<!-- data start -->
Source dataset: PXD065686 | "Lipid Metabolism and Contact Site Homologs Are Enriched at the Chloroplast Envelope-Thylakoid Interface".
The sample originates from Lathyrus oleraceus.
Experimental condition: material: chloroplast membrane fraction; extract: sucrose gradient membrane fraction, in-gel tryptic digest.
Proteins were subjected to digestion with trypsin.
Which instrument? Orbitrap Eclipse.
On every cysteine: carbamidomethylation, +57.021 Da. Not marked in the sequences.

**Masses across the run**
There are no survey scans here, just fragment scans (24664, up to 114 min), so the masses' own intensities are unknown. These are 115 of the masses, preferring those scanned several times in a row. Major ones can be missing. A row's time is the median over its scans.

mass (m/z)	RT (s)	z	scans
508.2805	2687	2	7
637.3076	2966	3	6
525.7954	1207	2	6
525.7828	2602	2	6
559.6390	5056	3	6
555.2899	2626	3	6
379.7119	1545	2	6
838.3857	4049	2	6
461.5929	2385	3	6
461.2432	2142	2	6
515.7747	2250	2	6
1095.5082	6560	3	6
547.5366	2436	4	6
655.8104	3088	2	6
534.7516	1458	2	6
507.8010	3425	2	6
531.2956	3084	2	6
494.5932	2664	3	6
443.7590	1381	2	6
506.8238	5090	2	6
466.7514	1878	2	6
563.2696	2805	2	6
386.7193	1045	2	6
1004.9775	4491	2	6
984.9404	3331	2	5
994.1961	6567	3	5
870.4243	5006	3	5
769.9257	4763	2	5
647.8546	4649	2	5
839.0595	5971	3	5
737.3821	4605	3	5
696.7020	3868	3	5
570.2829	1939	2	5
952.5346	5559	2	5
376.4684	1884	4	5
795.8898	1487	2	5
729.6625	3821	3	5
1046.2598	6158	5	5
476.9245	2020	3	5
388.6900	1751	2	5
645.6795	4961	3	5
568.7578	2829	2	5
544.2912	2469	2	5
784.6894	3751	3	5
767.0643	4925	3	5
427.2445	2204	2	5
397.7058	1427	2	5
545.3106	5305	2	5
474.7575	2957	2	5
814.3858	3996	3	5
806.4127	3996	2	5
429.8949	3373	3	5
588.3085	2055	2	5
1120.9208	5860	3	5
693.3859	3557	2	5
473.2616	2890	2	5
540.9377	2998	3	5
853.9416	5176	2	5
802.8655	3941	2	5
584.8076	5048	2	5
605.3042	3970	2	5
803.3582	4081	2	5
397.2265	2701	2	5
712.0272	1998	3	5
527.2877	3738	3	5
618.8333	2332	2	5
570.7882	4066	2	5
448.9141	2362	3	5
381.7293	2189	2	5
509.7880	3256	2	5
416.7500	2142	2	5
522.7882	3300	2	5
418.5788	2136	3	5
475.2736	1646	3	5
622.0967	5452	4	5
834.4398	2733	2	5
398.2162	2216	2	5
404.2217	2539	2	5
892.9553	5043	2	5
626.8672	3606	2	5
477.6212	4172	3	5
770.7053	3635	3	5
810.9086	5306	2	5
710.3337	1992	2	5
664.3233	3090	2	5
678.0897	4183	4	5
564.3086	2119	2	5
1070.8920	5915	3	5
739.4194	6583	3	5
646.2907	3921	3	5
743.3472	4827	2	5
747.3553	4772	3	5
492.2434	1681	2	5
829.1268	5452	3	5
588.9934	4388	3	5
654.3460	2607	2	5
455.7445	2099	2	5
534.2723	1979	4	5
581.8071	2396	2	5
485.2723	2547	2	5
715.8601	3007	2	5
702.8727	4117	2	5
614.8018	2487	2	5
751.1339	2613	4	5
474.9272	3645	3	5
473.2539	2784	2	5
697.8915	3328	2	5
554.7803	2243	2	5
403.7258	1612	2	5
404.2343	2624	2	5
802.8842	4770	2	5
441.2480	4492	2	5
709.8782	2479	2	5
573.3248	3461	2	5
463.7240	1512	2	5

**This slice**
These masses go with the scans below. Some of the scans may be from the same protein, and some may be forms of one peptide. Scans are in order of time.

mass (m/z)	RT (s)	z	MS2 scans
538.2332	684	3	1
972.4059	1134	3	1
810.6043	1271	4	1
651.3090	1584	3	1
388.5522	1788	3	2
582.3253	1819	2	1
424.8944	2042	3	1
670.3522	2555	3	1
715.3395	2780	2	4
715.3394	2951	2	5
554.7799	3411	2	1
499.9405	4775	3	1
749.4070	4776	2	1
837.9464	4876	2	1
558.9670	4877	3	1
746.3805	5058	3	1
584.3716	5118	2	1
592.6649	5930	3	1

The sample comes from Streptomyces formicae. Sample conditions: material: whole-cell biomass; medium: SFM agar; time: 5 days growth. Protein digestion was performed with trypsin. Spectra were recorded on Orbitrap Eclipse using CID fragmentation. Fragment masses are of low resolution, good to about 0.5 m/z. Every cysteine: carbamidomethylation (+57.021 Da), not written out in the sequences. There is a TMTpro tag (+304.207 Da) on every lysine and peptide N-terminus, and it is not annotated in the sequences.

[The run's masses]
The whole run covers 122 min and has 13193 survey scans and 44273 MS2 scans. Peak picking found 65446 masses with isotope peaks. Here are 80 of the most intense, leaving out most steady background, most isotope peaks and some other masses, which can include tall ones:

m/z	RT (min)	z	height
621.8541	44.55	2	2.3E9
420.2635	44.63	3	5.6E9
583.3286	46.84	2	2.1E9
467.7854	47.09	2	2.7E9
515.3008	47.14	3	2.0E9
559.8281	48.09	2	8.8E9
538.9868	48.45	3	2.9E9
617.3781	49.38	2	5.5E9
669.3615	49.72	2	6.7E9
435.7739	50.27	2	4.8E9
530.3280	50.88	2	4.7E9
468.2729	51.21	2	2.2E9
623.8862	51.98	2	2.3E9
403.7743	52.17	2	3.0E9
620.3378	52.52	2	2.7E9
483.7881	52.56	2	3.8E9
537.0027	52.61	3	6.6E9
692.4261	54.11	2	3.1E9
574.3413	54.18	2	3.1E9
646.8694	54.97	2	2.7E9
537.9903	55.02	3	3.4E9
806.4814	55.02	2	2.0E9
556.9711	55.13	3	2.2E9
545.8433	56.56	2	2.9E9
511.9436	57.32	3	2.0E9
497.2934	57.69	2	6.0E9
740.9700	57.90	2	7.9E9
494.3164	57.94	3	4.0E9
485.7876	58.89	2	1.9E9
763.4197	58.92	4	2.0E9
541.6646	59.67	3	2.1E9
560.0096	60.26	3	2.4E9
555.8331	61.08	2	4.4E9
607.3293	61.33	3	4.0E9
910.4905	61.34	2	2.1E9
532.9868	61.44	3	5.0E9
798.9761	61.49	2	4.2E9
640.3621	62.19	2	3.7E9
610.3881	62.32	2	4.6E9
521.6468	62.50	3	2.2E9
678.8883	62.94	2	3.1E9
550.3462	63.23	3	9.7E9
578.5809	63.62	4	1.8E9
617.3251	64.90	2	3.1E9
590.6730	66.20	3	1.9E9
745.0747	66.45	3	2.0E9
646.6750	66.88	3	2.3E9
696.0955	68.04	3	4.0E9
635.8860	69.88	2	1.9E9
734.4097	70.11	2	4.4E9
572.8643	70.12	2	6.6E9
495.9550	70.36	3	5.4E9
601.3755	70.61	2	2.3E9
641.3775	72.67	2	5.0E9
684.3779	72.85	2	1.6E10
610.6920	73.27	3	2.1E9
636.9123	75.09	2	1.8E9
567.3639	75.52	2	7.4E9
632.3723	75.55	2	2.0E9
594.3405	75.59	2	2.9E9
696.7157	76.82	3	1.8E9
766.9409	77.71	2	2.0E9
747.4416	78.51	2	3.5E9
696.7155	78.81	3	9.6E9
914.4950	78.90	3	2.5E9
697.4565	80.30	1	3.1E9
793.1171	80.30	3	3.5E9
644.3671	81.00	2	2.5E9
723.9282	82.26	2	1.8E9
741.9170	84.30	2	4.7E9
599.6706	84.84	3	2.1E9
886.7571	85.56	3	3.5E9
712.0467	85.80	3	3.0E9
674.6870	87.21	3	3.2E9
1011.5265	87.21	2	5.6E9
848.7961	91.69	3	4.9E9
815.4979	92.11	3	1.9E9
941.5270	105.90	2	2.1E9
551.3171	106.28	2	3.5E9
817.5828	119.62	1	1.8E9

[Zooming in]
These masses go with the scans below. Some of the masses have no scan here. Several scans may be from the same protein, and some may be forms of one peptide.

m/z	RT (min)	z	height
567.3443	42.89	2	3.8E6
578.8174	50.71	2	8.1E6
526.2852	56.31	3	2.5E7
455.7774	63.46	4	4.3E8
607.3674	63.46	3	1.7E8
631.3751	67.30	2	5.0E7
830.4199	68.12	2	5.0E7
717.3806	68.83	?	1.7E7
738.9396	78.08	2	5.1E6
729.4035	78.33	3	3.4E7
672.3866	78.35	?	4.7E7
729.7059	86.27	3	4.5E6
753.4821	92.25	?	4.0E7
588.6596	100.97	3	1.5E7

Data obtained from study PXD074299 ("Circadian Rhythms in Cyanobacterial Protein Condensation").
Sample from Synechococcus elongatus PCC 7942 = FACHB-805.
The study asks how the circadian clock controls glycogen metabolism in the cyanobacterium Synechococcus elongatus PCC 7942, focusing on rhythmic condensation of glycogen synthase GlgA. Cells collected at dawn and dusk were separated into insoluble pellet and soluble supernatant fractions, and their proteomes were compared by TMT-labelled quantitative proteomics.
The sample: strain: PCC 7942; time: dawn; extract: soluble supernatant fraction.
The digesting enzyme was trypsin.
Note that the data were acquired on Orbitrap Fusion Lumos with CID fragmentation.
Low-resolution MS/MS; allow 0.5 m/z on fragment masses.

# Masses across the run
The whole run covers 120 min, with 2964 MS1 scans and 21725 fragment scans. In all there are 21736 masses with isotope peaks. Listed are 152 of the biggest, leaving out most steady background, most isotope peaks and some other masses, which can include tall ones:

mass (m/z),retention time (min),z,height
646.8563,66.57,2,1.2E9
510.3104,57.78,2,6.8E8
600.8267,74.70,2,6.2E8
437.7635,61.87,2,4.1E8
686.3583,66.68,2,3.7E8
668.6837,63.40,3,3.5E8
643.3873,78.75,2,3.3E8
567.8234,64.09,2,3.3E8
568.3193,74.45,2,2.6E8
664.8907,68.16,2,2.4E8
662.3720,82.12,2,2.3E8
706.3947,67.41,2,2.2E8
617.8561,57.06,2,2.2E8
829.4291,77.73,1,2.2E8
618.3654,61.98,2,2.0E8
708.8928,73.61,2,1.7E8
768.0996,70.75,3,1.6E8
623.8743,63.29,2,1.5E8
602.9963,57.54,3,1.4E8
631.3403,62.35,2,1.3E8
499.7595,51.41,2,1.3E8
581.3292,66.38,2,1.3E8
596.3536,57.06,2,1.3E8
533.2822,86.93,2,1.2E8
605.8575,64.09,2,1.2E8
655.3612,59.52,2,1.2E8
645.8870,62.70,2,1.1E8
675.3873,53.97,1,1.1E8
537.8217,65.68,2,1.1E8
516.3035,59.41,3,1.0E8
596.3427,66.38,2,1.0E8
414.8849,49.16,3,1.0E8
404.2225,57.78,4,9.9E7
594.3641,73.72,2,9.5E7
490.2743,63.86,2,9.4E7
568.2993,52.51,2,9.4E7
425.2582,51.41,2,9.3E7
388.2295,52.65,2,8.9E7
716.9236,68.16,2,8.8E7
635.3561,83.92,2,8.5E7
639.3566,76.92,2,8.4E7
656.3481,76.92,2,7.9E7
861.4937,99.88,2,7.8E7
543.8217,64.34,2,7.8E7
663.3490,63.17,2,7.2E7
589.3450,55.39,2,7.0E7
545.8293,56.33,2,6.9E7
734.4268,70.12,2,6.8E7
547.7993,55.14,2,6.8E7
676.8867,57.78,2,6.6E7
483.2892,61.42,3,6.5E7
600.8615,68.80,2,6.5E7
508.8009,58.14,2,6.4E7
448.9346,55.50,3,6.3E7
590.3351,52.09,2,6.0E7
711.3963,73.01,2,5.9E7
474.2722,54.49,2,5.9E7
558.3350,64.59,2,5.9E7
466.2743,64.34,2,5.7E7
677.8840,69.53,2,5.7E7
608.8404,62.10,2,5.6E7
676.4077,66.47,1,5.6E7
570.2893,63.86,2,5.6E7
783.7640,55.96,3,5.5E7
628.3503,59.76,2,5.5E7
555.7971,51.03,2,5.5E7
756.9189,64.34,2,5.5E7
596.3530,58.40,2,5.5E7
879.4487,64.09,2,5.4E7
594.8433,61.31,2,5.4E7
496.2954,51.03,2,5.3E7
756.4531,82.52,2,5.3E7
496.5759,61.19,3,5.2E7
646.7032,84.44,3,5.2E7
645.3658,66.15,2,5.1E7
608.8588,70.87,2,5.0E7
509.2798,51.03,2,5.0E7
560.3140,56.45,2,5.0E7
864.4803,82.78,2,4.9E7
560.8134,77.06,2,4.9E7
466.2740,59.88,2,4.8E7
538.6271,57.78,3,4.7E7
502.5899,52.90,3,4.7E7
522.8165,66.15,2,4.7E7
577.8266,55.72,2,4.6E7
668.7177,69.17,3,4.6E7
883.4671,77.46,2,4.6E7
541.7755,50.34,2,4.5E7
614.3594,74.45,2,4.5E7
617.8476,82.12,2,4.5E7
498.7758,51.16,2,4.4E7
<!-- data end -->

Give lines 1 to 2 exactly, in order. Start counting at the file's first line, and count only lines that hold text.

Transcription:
Source dataset: PXD065686 | "Lipid Metabolism and Contact Site Homologs Are Enriched at the Chloroplast Envelope-Thylakoid Interface".
The sample originates from Lathyrus oleraceus.